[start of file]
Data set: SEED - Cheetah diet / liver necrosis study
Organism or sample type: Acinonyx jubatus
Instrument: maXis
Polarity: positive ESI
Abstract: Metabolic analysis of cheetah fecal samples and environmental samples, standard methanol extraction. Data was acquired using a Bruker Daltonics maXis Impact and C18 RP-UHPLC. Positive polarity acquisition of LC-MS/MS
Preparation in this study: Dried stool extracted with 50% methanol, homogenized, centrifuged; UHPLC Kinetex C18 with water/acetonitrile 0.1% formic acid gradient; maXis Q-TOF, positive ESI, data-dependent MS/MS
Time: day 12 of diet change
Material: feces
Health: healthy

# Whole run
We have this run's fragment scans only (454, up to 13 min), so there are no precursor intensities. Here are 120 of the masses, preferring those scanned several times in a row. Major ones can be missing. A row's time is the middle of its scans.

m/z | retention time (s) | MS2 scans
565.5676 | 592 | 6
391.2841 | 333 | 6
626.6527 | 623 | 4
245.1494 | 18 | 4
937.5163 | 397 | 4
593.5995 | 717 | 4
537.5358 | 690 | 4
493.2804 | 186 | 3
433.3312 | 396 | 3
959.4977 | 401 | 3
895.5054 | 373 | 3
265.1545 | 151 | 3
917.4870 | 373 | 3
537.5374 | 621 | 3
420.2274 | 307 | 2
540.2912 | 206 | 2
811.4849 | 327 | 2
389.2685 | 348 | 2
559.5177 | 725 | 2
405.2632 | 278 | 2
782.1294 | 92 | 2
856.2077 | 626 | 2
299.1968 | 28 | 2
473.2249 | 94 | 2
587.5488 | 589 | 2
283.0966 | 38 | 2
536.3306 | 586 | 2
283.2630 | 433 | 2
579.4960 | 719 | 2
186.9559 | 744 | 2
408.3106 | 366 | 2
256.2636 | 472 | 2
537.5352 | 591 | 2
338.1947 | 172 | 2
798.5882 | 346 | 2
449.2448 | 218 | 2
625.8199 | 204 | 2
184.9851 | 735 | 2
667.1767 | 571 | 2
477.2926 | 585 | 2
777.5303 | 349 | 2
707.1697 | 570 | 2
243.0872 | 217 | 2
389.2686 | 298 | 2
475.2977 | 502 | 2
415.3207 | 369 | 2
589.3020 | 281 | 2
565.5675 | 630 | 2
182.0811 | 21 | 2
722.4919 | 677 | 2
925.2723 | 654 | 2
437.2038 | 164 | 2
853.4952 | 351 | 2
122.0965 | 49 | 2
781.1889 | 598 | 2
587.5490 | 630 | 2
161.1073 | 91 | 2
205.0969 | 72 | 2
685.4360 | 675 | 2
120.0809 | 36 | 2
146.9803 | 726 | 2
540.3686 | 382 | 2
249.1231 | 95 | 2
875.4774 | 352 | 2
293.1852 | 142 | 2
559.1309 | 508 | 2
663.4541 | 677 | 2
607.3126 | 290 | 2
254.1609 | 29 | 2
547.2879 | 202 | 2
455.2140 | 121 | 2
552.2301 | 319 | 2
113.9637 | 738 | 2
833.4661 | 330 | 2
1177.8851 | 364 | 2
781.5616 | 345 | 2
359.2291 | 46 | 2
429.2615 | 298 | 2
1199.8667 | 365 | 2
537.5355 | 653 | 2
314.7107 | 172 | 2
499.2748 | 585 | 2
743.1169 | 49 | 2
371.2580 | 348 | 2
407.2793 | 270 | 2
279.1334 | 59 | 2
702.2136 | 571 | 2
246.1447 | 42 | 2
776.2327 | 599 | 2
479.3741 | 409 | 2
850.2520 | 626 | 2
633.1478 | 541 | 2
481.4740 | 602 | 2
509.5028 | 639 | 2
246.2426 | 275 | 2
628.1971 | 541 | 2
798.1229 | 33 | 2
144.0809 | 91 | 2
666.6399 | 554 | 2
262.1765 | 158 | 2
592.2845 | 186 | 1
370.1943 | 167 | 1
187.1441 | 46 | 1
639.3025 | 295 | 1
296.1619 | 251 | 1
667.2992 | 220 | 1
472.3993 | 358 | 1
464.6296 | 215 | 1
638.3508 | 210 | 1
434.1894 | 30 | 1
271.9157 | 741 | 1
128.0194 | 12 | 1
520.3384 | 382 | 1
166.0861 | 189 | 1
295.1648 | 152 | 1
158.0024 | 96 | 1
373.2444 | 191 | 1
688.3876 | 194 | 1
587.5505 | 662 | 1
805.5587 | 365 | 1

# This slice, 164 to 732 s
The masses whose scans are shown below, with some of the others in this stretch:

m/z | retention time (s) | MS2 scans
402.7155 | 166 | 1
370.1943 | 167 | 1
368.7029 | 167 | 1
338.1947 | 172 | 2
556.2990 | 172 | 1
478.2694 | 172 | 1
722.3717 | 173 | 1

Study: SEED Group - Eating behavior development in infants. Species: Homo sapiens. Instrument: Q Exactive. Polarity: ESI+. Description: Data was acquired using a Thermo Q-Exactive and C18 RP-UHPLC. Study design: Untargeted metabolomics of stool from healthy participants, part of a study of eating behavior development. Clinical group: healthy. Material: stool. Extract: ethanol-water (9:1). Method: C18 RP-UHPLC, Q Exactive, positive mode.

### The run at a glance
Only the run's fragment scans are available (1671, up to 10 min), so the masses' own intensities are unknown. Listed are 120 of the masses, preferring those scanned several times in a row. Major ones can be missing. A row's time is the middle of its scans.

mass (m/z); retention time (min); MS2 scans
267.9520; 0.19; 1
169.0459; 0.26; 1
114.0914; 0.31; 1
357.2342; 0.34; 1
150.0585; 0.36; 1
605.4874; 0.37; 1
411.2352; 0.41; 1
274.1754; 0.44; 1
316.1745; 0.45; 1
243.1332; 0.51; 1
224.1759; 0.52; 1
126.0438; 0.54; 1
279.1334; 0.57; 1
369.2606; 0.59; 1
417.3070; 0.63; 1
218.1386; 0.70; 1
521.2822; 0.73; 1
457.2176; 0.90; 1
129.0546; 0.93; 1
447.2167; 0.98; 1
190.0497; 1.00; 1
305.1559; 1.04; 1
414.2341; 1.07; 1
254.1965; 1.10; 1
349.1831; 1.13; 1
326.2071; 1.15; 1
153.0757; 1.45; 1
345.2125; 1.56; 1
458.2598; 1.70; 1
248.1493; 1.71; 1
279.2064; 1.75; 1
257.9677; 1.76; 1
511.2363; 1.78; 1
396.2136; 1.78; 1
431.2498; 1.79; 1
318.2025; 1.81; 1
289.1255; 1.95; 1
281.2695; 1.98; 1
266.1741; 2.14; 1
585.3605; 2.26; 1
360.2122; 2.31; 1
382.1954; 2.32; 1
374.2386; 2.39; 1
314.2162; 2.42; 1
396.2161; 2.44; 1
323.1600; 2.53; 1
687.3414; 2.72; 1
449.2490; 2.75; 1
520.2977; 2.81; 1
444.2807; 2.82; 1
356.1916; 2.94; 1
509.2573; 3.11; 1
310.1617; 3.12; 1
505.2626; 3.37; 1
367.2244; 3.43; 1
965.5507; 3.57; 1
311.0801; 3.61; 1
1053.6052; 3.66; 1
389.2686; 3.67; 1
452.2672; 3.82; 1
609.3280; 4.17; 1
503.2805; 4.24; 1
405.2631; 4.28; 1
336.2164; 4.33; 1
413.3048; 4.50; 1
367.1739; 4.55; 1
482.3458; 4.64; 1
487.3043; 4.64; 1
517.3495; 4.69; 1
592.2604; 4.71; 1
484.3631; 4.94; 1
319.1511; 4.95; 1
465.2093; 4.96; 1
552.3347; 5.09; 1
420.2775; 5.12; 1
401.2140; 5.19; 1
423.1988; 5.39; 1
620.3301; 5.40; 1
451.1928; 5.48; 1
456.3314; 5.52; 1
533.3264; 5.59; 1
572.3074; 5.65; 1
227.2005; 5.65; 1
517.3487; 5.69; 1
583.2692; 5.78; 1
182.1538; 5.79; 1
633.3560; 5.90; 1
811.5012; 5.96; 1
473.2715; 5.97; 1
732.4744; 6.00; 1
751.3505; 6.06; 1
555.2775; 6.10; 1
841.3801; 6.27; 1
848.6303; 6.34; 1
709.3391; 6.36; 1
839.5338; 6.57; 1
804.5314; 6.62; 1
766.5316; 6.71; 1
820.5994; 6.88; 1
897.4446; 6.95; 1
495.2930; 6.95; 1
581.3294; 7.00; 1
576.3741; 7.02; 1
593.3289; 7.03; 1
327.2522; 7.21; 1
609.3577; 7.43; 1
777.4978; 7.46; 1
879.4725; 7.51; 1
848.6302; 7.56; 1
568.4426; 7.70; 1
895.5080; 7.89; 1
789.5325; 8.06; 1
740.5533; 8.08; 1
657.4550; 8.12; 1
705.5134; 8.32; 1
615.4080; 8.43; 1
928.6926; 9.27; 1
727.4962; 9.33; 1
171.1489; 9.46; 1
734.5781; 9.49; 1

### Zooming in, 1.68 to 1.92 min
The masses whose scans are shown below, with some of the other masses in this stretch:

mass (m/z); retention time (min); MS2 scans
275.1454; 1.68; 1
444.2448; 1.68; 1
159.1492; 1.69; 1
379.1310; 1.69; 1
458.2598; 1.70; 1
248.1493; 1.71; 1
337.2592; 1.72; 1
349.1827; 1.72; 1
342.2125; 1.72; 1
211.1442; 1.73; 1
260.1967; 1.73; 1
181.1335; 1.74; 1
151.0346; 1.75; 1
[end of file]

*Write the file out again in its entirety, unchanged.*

Data set: SEED - Cheetah diet / liver necrosis study
Organism or sample type: Acinonyx jubatus
Instrument: maXis
Polarity: positive ESI
Abstract: Metabolic analysis of cheetah fecal samples and environmental samples, standard methanol extraction. Data was acquired using a Bruker Daltonics maXis Impact and C18 RP-UHPLC. Positive polarity acquisition of LC-MS/MS
Preparation in this study: Dried stool extracted with 50% methanol, homogenized, centrifuged; UHPLC Kinetex C18 with water/acetonitrile 0.1% formic acid gradient; maXis Q-TOF, positive ESI, data-dependent MS/MS
Time: day 12 of diet change
Material: feces
Health: healthy

# Whole run
We have this run's fragment scans only (454, up to 13 min), so there are no precursor intensities. Here are 120 of the masses, preferring those scanned several times in a row. Major ones can be missing. A row's time is the middle of its scans.

m/z | retention time (s) | MS2 scans
565.5676 | 592 | 6
391.2841 | 333 | 6
626.6527 | 623 | 4
245.1494 | 18 | 4
937.5163 | 397 | 4
593.5995 | 717 | 4
537.5358 | 690 | 4
493.2804 | 186 | 3
433.3312 | 396 | 3
959.4977 | 401 | 3
895.5054 | 373 | 3
265.1545 | 151 | 3
917.4870 | 373 | 3
537.5374 | 621 | 3
420.2274 | 307 | 2
540.2912 | 206 | 2
811.4849 | 327 | 2
389.2685 | 348 | 2
559.5177 | 725 | 2
405.2632 | 278 | 2
782.1294 | 92 | 2
856.2077 | 626 | 2
299.1968 | 28 | 2
473.2249 | 94 | 2
587.5488 | 589 | 2
283.0966 | 38 | 2
536.3306 | 586 | 2
283.2630 | 433 | 2
579.4960 | 719 | 2
186.9559 | 744 | 2
408.3106 | 366 | 2
256.2636 | 472 | 2
537.5352 | 591 | 2
338.1947 | 172 | 2
798.5882 | 346 | 2
449.2448 | 218 | 2
625.8199 | 204 | 2
184.9851 | 735 | 2
667.1767 | 571 | 2
477.2926 | 585 | 2
777.5303 | 349 | 2
707.1697 | 570 | 2
243.0872 | 217 | 2
389.2686 | 298 | 2
475.2977 | 502 | 2
415.3207 | 369 | 2
589.3020 | 281 | 2
565.5675 | 630 | 2
182.0811 | 21 | 2
722.4919 | 677 | 2
925.2723 | 654 | 2
437.2038 | 164 | 2
853.4952 | 351 | 2
122.0965 | 49 | 2
781.1889 | 598 | 2
587.5490 | 630 | 2
161.1073 | 91 | 2
205.0969 | 72 | 2
685.4360 | 675 | 2
120.0809 | 36 | 2
146.9803 | 726 | 2
540.3686 | 382 | 2
249.1231 | 95 | 2
875.4774 | 352 | 2
293.1852 | 142 | 2
559.1309 | 508 | 2
663.4541 | 677 | 2
607.3126 | 290 | 2
254.1609 | 29 | 2
547.2879 | 202 | 2
455.2140 | 121 | 2
552.2301 | 319 | 2
113.9637 | 738 | 2
833.4661 | 330 | 2
1177.8851 | 364 | 2
781.5616 | 345 | 2
359.2291 | 46 | 2
429.2615 | 298 | 2
1199.8667 | 365 | 2
537.5355 | 653 | 2
314.7107 | 172 | 2
499.2748 | 585 | 2
743.1169 | 49 | 2
371.2580 | 348 | 2
407.2793 | 270 | 2
279.1334 | 59 | 2
702.2136 | 571 | 2
246.1447 | 42 | 2
776.2327 | 599 | 2
479.3741 | 409 | 2
850.2520 | 626 | 2
633.1478 | 541 | 2
481.4740 | 602 | 2
509.5028 | 639 | 2
246.2426 | 275 | 2
628.1971 | 541 | 2
798.1229 | 33 | 2
144.0809 | 91 | 2
666.6399 | 554 | 2
262.1765 | 158 | 2
592.2845 | 186 | 1
370.1943 | 167 | 1
187.1441 | 46 | 1
639.3025 | 295 | 1
296.1619 | 251 | 1
667.2992 | 220 | 1
472.3993 | 358 | 1
464.6296 | 215 | 1
638.3508 | 210 | 1
434.1894 | 30 | 1
271.9157 | 741 | 1
128.0194 | 12 | 1
520.3384 | 382 | 1
166.0861 | 189 | 1
295.1648 | 152 | 1
158.0024 | 96 | 1
373.2444 | 191 | 1
688.3876 | 194 | 1
587.5505 | 662 | 1
805.5587 | 365 | 1

# This slice, 164 to 732 s
The masses whose scans are shown below, with some of the others in this stretch:

m/z | retention time (s) | MS2 scans
402.7155 | 166 | 1
370.1943 | 167 | 1
368.7029 | 167 | 1
338.1947 | 172 | 2
556.2990 | 172 | 1
478.2694 | 172 | 1
722.3717 | 173 | 1

Study: SEED Group - Eating behavior development in infants. Species: Homo sapiens. Instrument: Q Exactive. Polarity: ESI+. Description: Data was acquired using a Thermo Q-Exactive and C18 RP-UHPLC. Study design: Untargeted metabolomics of stool from healthy participants, part of a study of eating behavior development. Clinical group: healthy. Material: stool. Extract: ethanol-water (9:1). Method: C18 RP-UHPLC, Q Exactive, positive mode.

### The run at a glance
Only the run's fragment scans are available (1671, up to 10 min), so the masses' own intensities are unknown. Listed are 120 of the masses, preferring those scanned several times in a row. Major ones can be missing. A row's time is the middle of its scans.

mass (m/z); retention time (min); MS2 scans
267.9520; 0.19; 1
169.0459; 0.26; 1
114.0914; 0.31; 1
357.2342; 0.34; 1
150.0585; 0.36; 1
605.4874; 0.37; 1
411.2352; 0.41; 1
274.1754; 0.44; 1
316.1745; 0.45; 1
243.1332; 0.51; 1
224.1759; 0.52; 1
126.0438; 0.54; 1
279.1334; 0.57; 1
369.2606; 0.59; 1
417.3070; 0.63; 1
218.1386; 0.70; 1
521.2822; 0.73; 1
457.2176; 0.90; 1
129.0546; 0.93; 1
447.2167; 0.98; 1
190.0497; 1.00; 1
305.1559; 1.04; 1
414.2341; 1.07; 1
254.1965; 1.10; 1
349.1831; 1.13; 1
326.2071; 1.15; 1
153.0757; 1.45; 1
345.2125; 1.56; 1
458.2598; 1.70; 1
248.1493; 1.71; 1
279.2064; 1.75; 1
257.9677; 1.76; 1
511.2363; 1.78; 1
396.2136; 1.78; 1
431.2498; 1.79; 1
318.2025; 1.81; 1
289.1255; 1.95; 1
281.2695; 1.98; 1
266.1741; 2.14; 1
585.3605; 2.26; 1
360.2122; 2.31; 1
382.1954; 2.32; 1
374.2386; 2.39; 1
314.2162; 2.42; 1
396.2161; 2.44; 1
323.1600; 2.53; 1
687.3414; 2.72; 1
449.2490; 2.75; 1
520.2977; 2.81; 1
444.2807; 2.82; 1
356.1916; 2.94; 1
509.2573; 3.11; 1
310.1617; 3.12; 1
505.2626; 3.37; 1
367.2244; 3.43; 1
965.5507; 3.57; 1
311.0801; 3.61; 1
1053.6052; 3.66; 1
389.2686; 3.67; 1
452.2672; 3.82; 1
609.3280; 4.17; 1
503.2805; 4.24; 1
405.2631; 4.28; 1
336.2164; 4.33; 1
413.3048; 4.50; 1
367.1739; 4.55; 1
482.3458; 4.64; 1
487.3043; 4.64; 1
517.3495; 4.69; 1
592.2604; 4.71; 1
484.3631; 4.94; 1
319.1511; 4.95; 1
465.2093; 4.96; 1
552.3347; 5.09; 1
420.2775; 5.12; 1
401.2140; 5.19; 1
423.1988; 5.39; 1
620.3301; 5.40; 1
451.1928; 5.48; 1
456.3314; 5.52; 1
533.3264; 5.59; 1
572.3074; 5.65; 1
227.2005; 5.65; 1
517.3487; 5.69; 1
583.2692; 5.78; 1
182.1538; 5.79; 1
633.3560; 5.90; 1
811.5012; 5.96; 1
473.2715; 5.97; 1
732.4744; 6.00; 1
751.3505; 6.06; 1
555.2775; 6.10; 1
841.3801; 6.27; 1
848.6303; 6.34; 1
709.3391; 6.36; 1
839.5338; 6.57; 1
804.5314; 6.62; 1
766.5316; 6.71; 1
820.5994; 6.88; 1
897.4446; 6.95; 1
495.2930; 6.95; 1
581.3294; 7.00; 1
576.3741; 7.02; 1
593.3289; 7.03; 1
327.2522; 7.21; 1
609.3577; 7.43; 1
777.4978; 7.46; 1
879.4725; 7.51; 1
848.6302; 7.56; 1
568.4426; 7.70; 1
895.5080; 7.89; 1
789.5325; 8.06; 1
740.5533; 8.08; 1
657.4550; 8.12; 1
705.5134; 8.32; 1
615.4080; 8.43; 1
928.6926; 9.27; 1
727.4962; 9.33; 1
171.1489; 9.46; 1
734.5781; 9.49; 1

### Zooming in, 1.68 to 1.92 min
The masses whose scans are shown below, with some of the other masses in this stretch:

mass (m/z); retention time (min); MS2 scans
275.1454; 1.68; 1
444.2448; 1.68; 1
159.1492; 1.69; 1
379.1310; 1.69; 1
458.2598; 1.70; 1
248.1493; 1.71; 1
337.2592; 1.72; 1
349.1827; 1.72; 1
342.2125; 1.72; 1
211.1442; 1.73; 1
260.1967; 1.73; 1
181.1335; 1.74; 1
151.0346; 1.75; 1